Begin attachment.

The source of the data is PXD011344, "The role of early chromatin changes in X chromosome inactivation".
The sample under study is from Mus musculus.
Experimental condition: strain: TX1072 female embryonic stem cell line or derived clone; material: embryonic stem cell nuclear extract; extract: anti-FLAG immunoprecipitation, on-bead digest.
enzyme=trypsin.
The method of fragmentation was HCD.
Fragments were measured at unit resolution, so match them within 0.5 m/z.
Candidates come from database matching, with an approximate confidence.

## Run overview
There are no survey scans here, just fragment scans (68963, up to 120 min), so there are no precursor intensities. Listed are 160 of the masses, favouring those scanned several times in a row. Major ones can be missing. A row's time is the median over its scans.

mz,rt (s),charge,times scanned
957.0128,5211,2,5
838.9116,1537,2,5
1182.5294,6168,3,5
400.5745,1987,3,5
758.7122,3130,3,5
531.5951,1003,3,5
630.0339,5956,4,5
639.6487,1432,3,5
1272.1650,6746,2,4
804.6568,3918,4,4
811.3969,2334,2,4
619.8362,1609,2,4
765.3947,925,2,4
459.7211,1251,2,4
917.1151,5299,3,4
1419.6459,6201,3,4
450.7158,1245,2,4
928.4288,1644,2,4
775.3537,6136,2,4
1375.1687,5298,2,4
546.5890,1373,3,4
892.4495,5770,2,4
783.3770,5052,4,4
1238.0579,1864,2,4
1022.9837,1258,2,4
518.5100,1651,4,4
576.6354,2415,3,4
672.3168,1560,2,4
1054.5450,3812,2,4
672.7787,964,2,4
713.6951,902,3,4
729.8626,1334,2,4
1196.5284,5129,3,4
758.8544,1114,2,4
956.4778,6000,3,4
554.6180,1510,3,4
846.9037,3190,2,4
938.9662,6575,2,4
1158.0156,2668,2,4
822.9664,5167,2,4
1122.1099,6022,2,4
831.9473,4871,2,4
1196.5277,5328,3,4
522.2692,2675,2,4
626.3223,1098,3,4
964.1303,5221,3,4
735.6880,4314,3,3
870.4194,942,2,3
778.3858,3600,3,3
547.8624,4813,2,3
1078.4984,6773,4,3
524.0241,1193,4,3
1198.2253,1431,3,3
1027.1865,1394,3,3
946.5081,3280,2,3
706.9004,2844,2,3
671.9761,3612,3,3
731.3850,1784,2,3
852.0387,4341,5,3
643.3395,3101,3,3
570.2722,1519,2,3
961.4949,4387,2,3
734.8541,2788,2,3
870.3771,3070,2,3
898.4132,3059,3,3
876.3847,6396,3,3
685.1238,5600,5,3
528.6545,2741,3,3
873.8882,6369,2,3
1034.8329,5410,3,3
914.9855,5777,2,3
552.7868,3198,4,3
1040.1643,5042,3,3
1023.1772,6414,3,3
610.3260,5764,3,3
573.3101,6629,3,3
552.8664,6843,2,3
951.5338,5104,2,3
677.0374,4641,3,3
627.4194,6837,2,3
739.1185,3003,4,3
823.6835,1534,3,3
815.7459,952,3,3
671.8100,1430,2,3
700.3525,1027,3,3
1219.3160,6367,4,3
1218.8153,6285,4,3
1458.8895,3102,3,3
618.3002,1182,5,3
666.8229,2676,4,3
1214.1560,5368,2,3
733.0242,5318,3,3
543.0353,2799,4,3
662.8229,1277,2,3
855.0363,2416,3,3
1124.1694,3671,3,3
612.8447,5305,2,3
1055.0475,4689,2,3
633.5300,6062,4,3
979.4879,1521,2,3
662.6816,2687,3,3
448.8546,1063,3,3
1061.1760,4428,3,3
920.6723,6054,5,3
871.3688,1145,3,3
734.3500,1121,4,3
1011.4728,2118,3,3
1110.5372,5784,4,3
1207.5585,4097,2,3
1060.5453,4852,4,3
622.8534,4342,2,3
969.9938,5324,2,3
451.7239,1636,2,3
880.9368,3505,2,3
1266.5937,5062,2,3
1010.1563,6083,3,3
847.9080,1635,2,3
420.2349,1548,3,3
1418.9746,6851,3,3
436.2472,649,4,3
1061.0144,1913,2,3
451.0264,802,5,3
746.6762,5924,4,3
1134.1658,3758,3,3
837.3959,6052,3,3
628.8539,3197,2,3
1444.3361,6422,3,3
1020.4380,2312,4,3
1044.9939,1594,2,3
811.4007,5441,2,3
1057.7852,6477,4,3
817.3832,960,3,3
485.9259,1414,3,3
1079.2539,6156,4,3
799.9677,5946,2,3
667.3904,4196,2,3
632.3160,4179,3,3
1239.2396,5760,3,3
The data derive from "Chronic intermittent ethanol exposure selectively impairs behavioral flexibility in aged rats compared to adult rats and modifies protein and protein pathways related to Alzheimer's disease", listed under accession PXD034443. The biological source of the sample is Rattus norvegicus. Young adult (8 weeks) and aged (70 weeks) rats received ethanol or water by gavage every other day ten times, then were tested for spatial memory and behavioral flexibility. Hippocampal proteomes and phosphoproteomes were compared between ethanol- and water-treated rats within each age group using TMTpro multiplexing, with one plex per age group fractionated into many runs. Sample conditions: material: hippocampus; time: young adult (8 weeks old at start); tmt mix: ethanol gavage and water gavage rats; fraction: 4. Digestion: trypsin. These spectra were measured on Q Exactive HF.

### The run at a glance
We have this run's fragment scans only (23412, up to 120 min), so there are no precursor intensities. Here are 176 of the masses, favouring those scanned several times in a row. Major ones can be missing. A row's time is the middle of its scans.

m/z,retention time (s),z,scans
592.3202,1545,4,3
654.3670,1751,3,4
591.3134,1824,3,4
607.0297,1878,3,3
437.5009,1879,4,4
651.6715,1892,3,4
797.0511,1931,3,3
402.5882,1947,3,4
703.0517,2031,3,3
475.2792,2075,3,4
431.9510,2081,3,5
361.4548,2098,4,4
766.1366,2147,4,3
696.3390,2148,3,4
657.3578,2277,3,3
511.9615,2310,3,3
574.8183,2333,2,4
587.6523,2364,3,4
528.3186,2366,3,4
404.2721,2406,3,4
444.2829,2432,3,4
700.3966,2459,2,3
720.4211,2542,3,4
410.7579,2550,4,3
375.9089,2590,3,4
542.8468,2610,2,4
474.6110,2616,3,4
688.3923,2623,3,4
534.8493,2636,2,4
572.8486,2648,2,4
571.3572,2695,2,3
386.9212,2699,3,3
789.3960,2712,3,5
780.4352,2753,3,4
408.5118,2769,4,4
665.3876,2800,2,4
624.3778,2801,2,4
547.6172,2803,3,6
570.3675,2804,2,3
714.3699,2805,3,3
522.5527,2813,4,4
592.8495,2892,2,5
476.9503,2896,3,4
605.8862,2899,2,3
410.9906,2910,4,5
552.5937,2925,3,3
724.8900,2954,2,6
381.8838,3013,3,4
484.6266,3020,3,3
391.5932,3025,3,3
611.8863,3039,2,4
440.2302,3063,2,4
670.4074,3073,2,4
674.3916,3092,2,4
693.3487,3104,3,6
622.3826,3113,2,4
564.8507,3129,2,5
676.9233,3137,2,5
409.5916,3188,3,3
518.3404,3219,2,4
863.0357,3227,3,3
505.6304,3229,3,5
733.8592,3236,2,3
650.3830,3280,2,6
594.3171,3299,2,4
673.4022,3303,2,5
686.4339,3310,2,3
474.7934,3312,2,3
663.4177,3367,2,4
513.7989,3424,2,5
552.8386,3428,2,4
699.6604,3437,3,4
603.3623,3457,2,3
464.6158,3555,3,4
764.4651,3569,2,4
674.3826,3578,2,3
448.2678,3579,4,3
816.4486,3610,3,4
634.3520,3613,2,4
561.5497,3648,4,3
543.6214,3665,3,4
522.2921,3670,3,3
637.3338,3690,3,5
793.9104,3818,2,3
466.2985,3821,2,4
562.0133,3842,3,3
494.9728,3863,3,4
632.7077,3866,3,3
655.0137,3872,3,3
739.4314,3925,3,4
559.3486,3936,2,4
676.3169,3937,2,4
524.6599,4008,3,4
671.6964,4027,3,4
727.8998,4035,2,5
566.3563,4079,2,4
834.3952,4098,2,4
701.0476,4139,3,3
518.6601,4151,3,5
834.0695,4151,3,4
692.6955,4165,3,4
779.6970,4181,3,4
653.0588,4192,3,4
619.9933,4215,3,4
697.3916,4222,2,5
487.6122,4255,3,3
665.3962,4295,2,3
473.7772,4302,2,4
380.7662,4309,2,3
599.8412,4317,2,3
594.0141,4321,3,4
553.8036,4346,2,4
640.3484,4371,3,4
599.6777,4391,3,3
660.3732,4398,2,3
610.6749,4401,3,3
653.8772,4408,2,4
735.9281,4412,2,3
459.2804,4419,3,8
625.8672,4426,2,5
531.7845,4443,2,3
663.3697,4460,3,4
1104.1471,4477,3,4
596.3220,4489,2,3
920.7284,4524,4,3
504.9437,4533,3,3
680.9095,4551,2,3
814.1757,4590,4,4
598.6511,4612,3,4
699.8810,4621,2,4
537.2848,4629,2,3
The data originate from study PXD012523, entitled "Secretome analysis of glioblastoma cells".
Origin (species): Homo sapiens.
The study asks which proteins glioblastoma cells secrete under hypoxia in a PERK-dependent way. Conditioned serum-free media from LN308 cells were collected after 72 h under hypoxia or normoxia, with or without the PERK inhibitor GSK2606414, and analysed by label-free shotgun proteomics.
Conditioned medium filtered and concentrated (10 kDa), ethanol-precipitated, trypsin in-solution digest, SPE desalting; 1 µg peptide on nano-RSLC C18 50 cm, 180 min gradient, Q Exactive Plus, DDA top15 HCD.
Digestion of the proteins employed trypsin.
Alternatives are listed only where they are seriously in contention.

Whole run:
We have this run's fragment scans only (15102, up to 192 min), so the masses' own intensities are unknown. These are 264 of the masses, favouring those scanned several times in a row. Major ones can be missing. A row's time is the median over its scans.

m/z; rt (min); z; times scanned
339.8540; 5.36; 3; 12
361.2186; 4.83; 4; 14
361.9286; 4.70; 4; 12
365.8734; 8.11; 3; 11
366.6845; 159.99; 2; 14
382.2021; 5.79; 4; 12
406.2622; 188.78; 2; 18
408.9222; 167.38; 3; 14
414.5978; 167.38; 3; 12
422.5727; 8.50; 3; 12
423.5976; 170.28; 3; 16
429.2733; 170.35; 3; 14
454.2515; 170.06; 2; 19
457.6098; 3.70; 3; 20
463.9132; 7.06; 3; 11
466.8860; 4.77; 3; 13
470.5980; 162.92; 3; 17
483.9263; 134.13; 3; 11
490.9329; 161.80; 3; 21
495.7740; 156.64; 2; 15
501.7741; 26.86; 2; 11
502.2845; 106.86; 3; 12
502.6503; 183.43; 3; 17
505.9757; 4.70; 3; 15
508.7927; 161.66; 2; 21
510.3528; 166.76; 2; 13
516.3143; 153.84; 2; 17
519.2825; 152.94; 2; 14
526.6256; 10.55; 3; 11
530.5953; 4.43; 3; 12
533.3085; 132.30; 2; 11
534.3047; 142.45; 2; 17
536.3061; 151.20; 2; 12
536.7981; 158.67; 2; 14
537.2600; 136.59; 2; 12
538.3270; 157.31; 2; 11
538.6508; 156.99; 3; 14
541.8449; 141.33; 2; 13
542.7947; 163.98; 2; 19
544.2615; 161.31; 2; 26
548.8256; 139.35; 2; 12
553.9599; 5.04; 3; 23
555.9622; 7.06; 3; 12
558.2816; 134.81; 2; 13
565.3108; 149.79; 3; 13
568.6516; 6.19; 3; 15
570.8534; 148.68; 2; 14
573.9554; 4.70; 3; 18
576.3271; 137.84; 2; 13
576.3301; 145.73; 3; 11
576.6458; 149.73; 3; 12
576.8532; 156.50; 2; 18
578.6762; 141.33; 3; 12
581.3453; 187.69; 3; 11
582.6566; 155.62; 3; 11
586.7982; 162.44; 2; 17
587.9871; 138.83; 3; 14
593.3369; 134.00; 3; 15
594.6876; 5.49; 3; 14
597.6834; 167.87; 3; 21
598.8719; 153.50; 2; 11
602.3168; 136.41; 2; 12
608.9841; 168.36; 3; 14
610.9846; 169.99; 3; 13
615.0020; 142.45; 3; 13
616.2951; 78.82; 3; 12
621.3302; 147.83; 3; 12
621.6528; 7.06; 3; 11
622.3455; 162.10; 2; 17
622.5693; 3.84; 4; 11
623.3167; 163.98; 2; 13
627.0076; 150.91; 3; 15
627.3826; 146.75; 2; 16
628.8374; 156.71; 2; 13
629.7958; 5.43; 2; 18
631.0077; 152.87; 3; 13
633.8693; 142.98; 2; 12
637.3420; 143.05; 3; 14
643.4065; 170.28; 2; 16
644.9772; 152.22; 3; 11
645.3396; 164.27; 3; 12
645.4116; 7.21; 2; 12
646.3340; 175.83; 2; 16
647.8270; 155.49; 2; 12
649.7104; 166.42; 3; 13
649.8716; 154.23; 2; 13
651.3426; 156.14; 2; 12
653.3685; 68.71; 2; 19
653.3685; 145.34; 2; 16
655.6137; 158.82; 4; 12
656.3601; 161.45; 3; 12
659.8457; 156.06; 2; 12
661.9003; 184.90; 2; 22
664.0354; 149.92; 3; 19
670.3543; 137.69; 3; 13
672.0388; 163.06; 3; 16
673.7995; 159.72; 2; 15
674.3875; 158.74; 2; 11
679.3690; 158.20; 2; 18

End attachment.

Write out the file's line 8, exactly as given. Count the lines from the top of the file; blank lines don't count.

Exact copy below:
## Run overview